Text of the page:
It’s that time of year again: performance review season! Wait, do you mean you’re not excited? Rather than seeing the review process as negative, remember that it's your chance to stand out and shine. While you'll likely receive both constructive criticism and positive feedback from your boss, you should also see this as an opportunity to put your accomplishments and goals front and center.
Here are 15 performance review tips you should put into practice before your next evaluation:
If self-assessment isn’t part of your company’s employee performance review process (some companies may have a self-appraisal form or process), do one anyway and email it to your manager a few days before your meeting. Make it brief, and include two things you did well last year, one mistake, and what you are currently doing to avoid repeating that mistake.
It’s time to brag about all your hard work over the past 12 months (or six if this is a mid-year review). Go through your inbox and look for “Atta girl” emails. Visit your employee incentive program’s website and make note of why your coworkers gave you points. Open your calendar and look for meetings you led, events you managed, and projects you spearheaded.
If you can’t remember the major coup you achieved six months ago, your manager sure won’t. Using your list, flesh out why these accomplishments happened. Did you go the extra mile for the client? Explain what you did, how you did it, and why you are the only one who could achieve what you did.
In addition to noting what you did, explain why your accomplishments matter, quantifying them if possible. Did you catch a typo on an invoice saving the company $1,000? Put it on the list. Did you improve the inventory process reducing loss by 3%? Put it on your list.
How did you catch that $1,000 typo? By proofreading the invoice? Then proofreading is one of your strengths, even if it's not in your job description. Did you work particularly well with a colleague on a project? Add "team player" to the list as well. Even small skills you have or the tasks you perform particularly proficiently count.
Don’t even bother with the old “disguising a strength as a weakness” routine. If you don’t see any weaknesses in yourself, ask your kids. They’ll happily give you a list. Or, ask a friend or a trusted co-worker. A close colleague may be your best resource in this regard because she knows you in a work environment and will be honest about your job weaknesses and setbacks.
Limit your weaknesses to two and describe how you’ll make them less impactful this year. Will you take a class? Set up a new organization system? Overhaul your to-do list? Make sure you have a plan for how you'll address your weaknesses to improve your overall performance, not just from your annual performance review, but to better yourself as an employee.
SMART goals allow you to create goals that you can actually carry out and realize. Use your company’s mission statements and growth strategy as filters for these goals. If your company doesn't have a clear outline for achieving your goals, use the SMART system with a previous review or other feedback you've received, as well as your own personal appraisal of your performance.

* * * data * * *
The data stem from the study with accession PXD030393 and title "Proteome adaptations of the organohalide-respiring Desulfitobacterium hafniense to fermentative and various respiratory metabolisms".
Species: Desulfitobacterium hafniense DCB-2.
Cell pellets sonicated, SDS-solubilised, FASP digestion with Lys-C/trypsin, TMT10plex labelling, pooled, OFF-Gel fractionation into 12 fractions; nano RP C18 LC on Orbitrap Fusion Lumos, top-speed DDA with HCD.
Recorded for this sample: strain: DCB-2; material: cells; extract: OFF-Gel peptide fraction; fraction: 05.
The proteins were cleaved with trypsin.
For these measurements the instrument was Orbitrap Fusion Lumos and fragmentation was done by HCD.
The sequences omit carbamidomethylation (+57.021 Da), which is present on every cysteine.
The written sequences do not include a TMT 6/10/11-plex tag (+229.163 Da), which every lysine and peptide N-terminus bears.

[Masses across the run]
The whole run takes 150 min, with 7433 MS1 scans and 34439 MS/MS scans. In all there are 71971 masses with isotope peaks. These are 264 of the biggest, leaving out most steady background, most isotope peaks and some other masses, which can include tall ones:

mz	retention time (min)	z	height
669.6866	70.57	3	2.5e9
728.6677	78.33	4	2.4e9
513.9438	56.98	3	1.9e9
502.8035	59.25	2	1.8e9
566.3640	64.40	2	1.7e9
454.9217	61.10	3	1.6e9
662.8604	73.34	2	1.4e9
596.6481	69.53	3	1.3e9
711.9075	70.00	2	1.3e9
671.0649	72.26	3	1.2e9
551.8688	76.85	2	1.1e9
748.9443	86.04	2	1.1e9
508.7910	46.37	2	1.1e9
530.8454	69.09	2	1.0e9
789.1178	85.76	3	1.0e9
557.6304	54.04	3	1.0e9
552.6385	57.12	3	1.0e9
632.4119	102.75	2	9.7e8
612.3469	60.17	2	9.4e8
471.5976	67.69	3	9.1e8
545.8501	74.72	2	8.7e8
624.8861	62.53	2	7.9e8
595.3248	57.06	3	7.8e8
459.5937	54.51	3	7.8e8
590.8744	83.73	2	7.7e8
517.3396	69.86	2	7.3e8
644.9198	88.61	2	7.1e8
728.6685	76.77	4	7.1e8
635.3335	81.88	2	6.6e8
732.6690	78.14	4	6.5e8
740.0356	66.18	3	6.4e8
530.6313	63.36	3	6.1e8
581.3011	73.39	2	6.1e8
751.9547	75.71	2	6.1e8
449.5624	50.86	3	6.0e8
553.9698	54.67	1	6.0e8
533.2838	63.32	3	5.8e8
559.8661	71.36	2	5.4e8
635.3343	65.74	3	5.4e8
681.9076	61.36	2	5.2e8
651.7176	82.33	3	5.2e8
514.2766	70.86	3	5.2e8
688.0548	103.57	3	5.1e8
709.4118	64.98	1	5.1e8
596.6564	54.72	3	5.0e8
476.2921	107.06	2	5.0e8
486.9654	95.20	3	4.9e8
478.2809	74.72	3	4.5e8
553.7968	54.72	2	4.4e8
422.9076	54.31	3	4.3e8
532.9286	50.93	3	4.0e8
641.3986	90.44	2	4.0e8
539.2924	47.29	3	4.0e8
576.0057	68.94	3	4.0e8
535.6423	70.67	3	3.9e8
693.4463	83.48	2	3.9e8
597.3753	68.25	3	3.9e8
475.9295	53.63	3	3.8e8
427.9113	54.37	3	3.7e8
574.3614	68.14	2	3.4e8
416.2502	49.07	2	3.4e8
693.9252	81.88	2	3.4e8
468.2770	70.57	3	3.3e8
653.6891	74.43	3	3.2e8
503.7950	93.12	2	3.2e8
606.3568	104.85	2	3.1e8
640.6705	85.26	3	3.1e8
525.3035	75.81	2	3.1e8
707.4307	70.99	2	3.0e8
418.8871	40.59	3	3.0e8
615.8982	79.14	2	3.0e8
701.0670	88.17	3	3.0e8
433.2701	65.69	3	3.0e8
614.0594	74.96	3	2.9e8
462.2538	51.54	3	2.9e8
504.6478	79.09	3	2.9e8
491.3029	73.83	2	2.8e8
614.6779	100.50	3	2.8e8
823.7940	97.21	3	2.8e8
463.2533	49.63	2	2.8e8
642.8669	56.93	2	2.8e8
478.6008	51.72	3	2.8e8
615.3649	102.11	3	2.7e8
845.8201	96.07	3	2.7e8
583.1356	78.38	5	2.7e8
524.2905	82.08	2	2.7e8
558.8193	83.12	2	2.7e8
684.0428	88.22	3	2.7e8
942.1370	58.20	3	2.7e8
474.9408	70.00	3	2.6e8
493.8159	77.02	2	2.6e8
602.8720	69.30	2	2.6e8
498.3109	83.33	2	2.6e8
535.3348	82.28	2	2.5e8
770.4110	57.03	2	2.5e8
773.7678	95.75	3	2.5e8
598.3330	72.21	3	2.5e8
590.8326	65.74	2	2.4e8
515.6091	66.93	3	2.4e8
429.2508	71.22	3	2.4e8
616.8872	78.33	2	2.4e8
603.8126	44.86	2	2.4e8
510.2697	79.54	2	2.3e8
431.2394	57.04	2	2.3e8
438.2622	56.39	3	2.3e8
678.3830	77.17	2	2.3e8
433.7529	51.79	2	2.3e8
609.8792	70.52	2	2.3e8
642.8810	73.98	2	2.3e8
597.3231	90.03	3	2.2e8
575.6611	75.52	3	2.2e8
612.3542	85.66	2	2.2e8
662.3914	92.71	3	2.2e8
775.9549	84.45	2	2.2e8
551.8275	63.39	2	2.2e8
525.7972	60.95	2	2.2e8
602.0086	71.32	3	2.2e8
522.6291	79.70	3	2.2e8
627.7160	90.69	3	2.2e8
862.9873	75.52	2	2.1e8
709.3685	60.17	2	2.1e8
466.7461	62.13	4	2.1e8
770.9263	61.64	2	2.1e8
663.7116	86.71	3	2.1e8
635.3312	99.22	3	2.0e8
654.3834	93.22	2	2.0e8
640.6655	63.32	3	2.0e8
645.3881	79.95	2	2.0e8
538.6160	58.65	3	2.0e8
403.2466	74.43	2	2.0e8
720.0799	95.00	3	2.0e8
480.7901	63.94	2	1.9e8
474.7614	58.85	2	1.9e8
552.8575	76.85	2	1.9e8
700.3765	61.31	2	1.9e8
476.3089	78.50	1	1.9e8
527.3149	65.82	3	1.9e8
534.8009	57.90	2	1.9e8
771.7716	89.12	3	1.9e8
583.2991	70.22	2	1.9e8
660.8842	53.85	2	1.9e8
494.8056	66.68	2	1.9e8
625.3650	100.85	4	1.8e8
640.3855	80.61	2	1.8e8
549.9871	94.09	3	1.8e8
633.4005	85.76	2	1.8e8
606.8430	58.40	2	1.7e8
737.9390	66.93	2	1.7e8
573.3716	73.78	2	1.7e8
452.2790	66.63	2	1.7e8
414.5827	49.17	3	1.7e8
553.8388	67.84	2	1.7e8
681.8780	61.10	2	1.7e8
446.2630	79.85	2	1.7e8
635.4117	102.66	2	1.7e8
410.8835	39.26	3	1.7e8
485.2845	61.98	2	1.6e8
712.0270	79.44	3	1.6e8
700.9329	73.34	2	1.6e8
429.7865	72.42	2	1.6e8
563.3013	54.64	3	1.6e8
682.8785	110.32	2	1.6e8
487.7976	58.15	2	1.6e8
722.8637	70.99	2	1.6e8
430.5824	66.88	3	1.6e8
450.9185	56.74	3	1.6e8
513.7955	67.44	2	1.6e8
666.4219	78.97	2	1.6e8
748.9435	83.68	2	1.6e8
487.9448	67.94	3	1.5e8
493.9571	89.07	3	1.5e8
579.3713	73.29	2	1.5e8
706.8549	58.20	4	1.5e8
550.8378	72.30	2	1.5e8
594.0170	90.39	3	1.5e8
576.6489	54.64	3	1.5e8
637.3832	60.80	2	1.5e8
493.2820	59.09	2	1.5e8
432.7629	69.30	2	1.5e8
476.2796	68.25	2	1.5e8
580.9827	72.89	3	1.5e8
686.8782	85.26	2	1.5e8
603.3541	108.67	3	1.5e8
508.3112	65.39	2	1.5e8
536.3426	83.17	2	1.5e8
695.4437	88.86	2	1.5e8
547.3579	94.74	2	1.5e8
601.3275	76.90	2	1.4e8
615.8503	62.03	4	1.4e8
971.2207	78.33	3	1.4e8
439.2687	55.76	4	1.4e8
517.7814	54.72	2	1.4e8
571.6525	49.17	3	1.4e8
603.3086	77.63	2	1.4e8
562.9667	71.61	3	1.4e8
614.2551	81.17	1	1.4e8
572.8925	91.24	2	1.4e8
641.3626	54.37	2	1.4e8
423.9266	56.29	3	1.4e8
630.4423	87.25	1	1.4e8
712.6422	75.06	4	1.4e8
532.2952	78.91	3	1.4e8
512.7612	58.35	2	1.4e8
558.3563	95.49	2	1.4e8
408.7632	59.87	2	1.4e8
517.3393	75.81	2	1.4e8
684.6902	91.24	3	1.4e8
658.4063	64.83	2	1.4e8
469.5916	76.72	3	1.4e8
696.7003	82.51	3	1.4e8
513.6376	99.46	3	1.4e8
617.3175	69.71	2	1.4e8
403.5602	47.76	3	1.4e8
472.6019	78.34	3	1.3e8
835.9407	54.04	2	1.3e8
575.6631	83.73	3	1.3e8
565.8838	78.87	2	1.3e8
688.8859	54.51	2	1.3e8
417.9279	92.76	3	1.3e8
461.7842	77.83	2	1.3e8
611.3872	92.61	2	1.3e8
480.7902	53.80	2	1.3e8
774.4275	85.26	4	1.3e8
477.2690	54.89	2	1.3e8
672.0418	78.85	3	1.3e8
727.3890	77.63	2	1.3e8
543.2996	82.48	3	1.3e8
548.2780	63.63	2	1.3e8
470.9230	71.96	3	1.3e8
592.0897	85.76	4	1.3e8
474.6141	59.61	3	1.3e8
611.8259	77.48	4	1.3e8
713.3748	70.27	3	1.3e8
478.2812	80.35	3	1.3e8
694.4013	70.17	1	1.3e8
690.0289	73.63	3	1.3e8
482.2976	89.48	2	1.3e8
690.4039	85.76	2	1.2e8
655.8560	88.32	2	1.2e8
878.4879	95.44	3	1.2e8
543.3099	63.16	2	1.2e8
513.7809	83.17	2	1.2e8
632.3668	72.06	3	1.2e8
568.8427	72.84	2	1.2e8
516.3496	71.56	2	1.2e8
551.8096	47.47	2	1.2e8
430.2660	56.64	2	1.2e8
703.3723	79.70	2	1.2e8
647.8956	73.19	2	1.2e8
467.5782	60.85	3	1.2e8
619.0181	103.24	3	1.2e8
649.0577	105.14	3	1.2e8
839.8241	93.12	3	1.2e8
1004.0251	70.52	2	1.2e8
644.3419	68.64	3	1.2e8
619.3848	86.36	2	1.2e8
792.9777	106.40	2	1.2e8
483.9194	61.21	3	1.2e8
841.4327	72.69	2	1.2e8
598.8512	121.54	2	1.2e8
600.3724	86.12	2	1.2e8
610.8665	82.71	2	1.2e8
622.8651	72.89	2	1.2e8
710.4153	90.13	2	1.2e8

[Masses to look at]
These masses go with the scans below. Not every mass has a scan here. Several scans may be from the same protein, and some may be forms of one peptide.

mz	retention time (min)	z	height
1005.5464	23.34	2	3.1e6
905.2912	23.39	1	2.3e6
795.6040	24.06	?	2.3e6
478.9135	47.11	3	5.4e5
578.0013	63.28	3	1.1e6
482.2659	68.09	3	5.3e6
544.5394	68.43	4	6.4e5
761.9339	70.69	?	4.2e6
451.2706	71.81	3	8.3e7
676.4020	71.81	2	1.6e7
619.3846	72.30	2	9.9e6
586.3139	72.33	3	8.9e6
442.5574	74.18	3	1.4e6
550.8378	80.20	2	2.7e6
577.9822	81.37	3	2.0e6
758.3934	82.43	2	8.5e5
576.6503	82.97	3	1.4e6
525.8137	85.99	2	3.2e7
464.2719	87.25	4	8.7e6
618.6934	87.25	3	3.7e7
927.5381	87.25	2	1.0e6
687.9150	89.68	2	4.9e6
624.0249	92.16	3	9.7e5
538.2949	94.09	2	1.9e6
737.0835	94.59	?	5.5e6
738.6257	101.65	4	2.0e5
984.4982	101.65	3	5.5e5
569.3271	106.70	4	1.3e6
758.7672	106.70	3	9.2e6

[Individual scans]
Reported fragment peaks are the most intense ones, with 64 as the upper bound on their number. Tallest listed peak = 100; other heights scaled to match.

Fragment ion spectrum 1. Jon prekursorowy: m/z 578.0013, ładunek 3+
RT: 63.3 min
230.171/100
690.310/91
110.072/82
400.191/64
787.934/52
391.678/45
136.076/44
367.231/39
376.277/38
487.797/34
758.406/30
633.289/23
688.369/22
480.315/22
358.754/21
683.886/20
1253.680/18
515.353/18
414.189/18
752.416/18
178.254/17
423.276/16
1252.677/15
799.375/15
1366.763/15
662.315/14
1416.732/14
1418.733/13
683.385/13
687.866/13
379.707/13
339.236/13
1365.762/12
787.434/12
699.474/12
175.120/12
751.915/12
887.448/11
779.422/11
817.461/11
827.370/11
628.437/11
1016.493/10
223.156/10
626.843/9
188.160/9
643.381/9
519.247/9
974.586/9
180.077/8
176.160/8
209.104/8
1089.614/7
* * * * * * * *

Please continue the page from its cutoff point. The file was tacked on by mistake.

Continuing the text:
Even if you're not up for a promotion at this time, it will be in the future. Make a strong impression so your manager favorably remembers you. That way, when it comes time for your promotion, you'll have data to back it up.
You've got this. You do good work. This meeting isn’t only about your job, it’s also about where you want your career to go and if this company can take you there. Remind yourself of your strengths and what you contribute to the company regularly—not just when your performance appraisal rolls around.
The hard work you did last year is just the beginning. Point out your favorite projects, remind your boss why you did so well, and tell her how you’ll go faster and further this year. Show your boss that you're constantly looking to improve and better yourself, the team, and your company.
This is an official check-in among the regular unofficial check-ins you already have, right? If not, set a quarterly task on your calendar to ask your manager how she thinks you’re performing. You can do this formally or informally, but be careful not to come across like you're looking for praise. When you check in with your boss, be ready to receive constructive criticism along with the praise.
Your manager has to give all her employees feedback. The majority of yours will be positive because you killed it last year, right? But even if that's the case, your manager will also suggest ways to improve. Be mentally open to receive them. Chances are, you already know your weaknesses, so be prepared with a plan for addressing them.
Did you read an accounting book so you could interpret the P&L statement? Did you take a mastering-Excel class through MOOL so you can track sales better? Be sure to mention it. Perhaps you earned a certificate or award. All these things increase your value as an employee, and your manager should be aware of them.
Browse your company’s intranet. Look at open positions and read the job descriptions. See one you want? Many companies judge their managers by how they move their direct reports up the ladder. If you find a position for which you'd like to apply, follow your company's steps for applying internally, and be sure to mention your plan to your boss as a courtesy; you don't want her to hear it from someone else.
You don't need to be afraid of performance reviews. Think of them as an opportunity to earn the recognition you deserve—as well as receive feedback that will help you improve. With these simple steps, you will have an awesome performance review. Don’t dread it; go and get it!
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